I haven’t worked with colored pencils seriously since high school, so I’m rounding up this list of colored pencil techniques for you!
It’s so fun to see the swelling popularity of colored pencils, what with the adult coloring craze and all. Let’s check out some amazing ways to use those colored pencils, now.
Related: Check out my book, Draw Your Own Damn Coloring Book
Colored Pencil Techniques
Basic Pencil-Only Color Pencil Techniques
Burnishing – This is a short but fantastic explanation of colored pencil burnishing. You could even copy his drawing to practice before you start using the technique on your own.
Isn’t it amazing to see the steps and how the look of the colored pencil on paper is transformed?
Tip: Remember to use less pressure with your pencils the sharper they are – you don’t want to snap your tip or leave gouge marks in the paper.
Layering – This takes patience, which I have had to work SO HARD to cultivate. You work really lightly with one color/layer, and keep building up over that layer.
This can give such a beautiful dimensional look to colored pencils, and your eye will blend all the colors together when you are looking at different layered colors.
(Sometimes it’s helpful to take a deep breath and slow yourself down mentally before tapping into letting yourself work slowly.)
I love this easy-to-follow tutorial by John Muir Laws on layering and blending. (Hint: don’t press too hard, or you will burnish!)
Cross-hatching – what a great tutorial on Wikihow! There are a bunch of short videos to follow, and each step is broken down completely.
Disclaimer: this is a drawing pencil technique, but the same technique applies to colored pencils.
Scumbling – Scumbling is actually a really cool technique because it’s just basically drawing a million little loops with your colored pencils.
Tiny, tiny loops, lightly, and overlapping a whole bunch to build up layers of color. You can see how it differs in look here, and read more about colored pencil techniques on this WetCanvas post.
Mixed Media Color Pencil Techniques
Art is Fun has such awesome tutorials on her site, and here she shows in detail how to use watercolor both on top of, and under the colored pencils.
You can follow along and make a dog based on this one, or simply use the techniques she shows to make your own art.
Colored Pencil Techniques Incorporating Other Materials
Solvents – You can use rubbing alcohol, turpentine, or rubber cement thinner to blend colored pencils, and this tutorial will give you some good ideas on how to do this. Work in a ventilated area!
I’ve used both alcohol and turpentine on colored pencils, and you really can get some great melty mixing effects.
Baby oil acts as a solvent, too. I haven’t tried it, so I can’t attest to if it works just like the other solvents, but here’s an interesting read by someone who tried it and recorded her results and thoughts on using baby oil over other solvents for blending colored pencils.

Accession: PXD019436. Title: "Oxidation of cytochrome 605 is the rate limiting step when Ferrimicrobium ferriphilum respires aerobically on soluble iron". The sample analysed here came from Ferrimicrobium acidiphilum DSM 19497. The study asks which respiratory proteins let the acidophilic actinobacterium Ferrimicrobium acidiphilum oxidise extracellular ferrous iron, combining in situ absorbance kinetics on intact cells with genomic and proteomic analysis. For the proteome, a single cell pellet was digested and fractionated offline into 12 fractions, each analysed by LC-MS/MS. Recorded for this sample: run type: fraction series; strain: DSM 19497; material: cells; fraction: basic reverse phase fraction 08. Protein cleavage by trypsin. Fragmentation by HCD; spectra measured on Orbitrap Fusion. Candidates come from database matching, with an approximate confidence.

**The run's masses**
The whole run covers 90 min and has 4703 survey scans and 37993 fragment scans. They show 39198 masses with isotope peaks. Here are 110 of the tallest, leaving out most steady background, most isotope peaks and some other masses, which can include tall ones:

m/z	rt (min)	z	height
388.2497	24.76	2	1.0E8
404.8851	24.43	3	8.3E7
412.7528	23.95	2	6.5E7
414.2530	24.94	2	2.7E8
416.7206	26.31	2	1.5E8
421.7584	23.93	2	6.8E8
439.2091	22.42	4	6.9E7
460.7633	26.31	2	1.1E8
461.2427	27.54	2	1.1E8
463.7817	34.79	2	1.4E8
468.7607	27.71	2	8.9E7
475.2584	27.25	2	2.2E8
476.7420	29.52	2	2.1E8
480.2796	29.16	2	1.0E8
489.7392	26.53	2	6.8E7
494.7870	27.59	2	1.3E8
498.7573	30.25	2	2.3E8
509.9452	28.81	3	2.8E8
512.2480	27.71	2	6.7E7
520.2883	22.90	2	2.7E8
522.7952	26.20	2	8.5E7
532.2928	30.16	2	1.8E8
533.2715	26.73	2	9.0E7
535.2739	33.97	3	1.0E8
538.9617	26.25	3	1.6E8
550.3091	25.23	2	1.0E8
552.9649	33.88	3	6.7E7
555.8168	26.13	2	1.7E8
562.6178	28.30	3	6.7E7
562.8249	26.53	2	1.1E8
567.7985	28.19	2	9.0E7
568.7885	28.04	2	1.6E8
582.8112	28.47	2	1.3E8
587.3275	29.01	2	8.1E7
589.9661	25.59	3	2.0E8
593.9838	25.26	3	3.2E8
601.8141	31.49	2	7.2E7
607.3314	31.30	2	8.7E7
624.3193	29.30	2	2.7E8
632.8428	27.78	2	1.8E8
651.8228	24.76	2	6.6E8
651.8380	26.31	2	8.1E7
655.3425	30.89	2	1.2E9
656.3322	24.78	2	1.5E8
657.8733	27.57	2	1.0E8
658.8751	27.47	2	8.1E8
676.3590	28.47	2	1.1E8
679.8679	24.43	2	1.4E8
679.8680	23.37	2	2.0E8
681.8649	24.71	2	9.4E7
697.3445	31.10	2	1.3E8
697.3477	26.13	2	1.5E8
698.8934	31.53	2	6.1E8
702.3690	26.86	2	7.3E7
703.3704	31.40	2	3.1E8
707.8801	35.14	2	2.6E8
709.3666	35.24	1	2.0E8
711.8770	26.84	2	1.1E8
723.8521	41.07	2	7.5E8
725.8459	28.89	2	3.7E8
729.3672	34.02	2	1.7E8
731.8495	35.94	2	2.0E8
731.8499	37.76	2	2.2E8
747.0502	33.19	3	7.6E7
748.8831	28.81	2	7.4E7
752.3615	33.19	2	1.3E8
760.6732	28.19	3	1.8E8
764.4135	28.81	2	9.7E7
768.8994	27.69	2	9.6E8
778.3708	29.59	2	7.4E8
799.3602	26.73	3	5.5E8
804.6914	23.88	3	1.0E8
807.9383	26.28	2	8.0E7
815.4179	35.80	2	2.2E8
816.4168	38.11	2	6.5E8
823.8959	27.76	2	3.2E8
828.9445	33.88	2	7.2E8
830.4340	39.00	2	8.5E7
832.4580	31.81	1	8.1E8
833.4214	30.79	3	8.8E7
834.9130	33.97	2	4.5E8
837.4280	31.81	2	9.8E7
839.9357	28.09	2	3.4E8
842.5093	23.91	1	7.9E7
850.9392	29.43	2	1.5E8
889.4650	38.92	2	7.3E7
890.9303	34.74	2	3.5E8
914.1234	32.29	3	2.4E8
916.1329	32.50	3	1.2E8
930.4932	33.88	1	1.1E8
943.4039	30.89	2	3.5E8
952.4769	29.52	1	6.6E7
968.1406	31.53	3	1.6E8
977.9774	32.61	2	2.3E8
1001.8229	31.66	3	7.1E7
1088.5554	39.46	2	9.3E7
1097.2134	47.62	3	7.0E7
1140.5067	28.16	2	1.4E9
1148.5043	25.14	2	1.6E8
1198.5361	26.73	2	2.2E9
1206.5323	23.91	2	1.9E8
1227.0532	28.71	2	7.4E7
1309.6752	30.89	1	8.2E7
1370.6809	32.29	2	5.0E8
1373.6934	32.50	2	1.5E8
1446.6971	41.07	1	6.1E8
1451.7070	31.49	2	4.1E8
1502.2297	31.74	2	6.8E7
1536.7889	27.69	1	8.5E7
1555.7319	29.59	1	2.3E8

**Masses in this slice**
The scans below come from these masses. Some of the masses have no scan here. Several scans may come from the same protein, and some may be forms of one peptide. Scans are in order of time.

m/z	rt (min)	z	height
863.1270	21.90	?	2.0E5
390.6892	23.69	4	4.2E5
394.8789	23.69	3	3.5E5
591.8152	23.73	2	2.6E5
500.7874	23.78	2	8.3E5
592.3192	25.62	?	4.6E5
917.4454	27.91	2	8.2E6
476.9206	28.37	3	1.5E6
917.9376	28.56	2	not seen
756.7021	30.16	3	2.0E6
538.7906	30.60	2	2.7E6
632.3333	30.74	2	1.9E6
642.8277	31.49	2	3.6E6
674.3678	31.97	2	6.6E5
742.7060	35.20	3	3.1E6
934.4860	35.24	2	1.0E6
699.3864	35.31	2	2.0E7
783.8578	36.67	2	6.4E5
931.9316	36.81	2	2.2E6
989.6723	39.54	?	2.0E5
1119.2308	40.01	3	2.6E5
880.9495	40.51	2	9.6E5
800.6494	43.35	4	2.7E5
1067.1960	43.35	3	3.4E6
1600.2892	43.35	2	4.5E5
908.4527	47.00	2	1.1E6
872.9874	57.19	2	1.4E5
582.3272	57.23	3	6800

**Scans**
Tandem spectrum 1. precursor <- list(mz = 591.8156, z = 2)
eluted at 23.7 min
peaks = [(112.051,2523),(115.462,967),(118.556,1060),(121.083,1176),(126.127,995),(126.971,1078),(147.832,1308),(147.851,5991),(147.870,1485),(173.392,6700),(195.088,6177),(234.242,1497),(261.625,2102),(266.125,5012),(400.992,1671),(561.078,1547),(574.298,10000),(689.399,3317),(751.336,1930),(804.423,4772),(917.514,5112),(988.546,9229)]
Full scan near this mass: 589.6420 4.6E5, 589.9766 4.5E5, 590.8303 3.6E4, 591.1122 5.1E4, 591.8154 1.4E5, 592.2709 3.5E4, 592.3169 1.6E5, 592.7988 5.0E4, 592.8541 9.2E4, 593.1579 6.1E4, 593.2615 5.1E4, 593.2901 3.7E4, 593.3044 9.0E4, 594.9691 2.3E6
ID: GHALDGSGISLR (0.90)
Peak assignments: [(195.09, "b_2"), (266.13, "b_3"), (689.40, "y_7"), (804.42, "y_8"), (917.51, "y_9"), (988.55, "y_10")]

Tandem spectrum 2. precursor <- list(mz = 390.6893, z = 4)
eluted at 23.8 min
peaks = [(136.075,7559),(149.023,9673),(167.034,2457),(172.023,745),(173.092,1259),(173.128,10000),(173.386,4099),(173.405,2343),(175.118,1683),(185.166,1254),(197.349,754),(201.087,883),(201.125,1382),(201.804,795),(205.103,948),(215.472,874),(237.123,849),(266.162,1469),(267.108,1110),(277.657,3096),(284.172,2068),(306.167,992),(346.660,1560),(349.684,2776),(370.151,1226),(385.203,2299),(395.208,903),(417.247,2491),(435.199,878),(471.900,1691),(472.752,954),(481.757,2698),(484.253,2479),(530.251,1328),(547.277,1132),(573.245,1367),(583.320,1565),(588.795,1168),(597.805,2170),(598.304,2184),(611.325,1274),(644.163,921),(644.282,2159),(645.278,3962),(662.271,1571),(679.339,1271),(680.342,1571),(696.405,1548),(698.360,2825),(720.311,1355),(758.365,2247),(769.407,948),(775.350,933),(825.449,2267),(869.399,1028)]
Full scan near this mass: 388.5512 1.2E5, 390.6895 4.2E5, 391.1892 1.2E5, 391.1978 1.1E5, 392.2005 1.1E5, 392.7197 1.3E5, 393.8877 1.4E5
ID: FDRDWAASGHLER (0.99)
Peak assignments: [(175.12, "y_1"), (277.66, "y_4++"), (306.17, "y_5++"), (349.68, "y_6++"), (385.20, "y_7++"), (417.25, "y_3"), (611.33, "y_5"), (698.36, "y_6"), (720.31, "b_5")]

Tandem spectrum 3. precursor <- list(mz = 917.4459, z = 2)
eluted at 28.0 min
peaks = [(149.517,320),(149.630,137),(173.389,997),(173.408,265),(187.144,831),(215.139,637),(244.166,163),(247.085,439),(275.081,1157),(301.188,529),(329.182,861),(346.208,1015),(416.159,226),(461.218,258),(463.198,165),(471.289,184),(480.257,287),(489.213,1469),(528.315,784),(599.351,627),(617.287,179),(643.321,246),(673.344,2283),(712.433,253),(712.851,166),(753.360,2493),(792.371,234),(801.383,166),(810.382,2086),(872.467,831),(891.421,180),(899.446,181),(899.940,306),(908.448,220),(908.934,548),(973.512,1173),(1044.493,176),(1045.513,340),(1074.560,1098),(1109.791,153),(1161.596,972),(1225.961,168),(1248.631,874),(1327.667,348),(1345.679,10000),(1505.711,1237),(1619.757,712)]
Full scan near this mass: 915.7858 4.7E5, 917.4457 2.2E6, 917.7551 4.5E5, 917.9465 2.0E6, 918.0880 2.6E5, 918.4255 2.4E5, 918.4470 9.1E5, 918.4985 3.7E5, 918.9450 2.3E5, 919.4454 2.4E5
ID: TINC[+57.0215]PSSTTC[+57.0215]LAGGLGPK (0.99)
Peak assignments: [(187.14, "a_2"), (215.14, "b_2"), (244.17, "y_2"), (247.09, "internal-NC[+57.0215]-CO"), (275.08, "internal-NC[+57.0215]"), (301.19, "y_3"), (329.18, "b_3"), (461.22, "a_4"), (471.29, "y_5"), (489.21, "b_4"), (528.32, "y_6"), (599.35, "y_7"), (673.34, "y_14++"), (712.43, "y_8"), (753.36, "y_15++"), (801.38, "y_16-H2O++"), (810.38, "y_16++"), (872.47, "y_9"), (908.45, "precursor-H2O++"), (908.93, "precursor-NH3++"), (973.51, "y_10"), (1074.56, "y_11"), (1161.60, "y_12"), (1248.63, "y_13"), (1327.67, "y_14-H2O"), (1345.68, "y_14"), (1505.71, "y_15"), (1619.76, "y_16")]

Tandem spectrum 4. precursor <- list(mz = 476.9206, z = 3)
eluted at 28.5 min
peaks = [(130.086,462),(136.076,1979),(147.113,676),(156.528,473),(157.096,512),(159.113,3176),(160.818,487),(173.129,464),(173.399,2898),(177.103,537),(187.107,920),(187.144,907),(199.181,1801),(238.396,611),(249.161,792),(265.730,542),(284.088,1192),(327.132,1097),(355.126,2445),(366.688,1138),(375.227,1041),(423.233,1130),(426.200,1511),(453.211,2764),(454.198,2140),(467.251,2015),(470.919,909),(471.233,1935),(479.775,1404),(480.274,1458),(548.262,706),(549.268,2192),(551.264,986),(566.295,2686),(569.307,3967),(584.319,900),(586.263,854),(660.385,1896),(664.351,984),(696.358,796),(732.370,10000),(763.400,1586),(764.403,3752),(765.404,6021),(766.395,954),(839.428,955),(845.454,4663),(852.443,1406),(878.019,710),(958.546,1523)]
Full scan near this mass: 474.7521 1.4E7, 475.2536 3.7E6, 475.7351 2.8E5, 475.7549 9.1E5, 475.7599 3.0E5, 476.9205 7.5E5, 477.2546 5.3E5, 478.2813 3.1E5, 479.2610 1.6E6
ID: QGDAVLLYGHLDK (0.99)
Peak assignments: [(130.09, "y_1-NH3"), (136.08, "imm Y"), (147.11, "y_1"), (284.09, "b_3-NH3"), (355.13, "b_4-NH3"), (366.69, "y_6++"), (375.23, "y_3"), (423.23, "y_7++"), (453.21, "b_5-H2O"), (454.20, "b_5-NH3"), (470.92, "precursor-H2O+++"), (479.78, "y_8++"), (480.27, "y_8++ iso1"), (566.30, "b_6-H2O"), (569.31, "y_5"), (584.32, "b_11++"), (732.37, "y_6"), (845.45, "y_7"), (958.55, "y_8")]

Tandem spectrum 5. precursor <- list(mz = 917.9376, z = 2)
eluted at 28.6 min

Scraping with blade
You can use a blade with colored pencils to scrape away large or small areas. This technique is great for making small detail lines, but can easily damage (or go through) your paper, so be careful.
It works best over lots of layers of colored pencils to reveal a layer below.
Take a piece of wax paper and lay it over your drawing paper. You can then draw on the wax paper to make textured areas in your drawing paper.
Use the sides of your colored pencils to color over the incised lines and you’ll get sort of a reverse crayon rubbing effect.
Colored Pencil Supplies
I do love Prismacolor colored pencils a whole bunch. I fact, try not to drool when you look at this photo:
This is the 132 color-set and includes blender pencils and a sharpener. Nice deal.
But! You have a tough choice here. Faber Castell colored pencils are amazing to work with, layer so beautifully, and dare I say they have a cult following?
If you are ready to spend a bit more on colored pencils, definitely give them a try.
And then there are these…. awwwwwww, I couldn’t resist:
Colored Pencil Paper
Decide if you want your paper to be smooth, or have a little texture. I usually prefer smooth when I paint and draw, but that’s totally personal preference.
You’ll also need to choose between white/cream/colors and weight of paper.
I would always choose a nice, heavy paper so you don’t risk tearing, and I tend to like white paper over the others.
Here are some good colored pencil paper options:
Books About Colored Pencils
These look good, but the texture one really caught my eye. What a great way to practice your colored pencil techniques!
Colored Pencil Painting Bible: Techniques for Achieving Luminous Color and Ultrarealistic EffectsColored Pencil Painting Portraits: Master a Revolutionary Method for Rendering Depth and Imitating Life101 Textures in Colored Pencil: Practical step-by-step drawing techniques for rendering a variety of surfaces & textures
Colored Pencil Online Classes
These 3 classes look phenomenal to get you started or brush up on some colored pencil techniques and skills. Did I tell you how excited I get that there are so many amazing online art classes?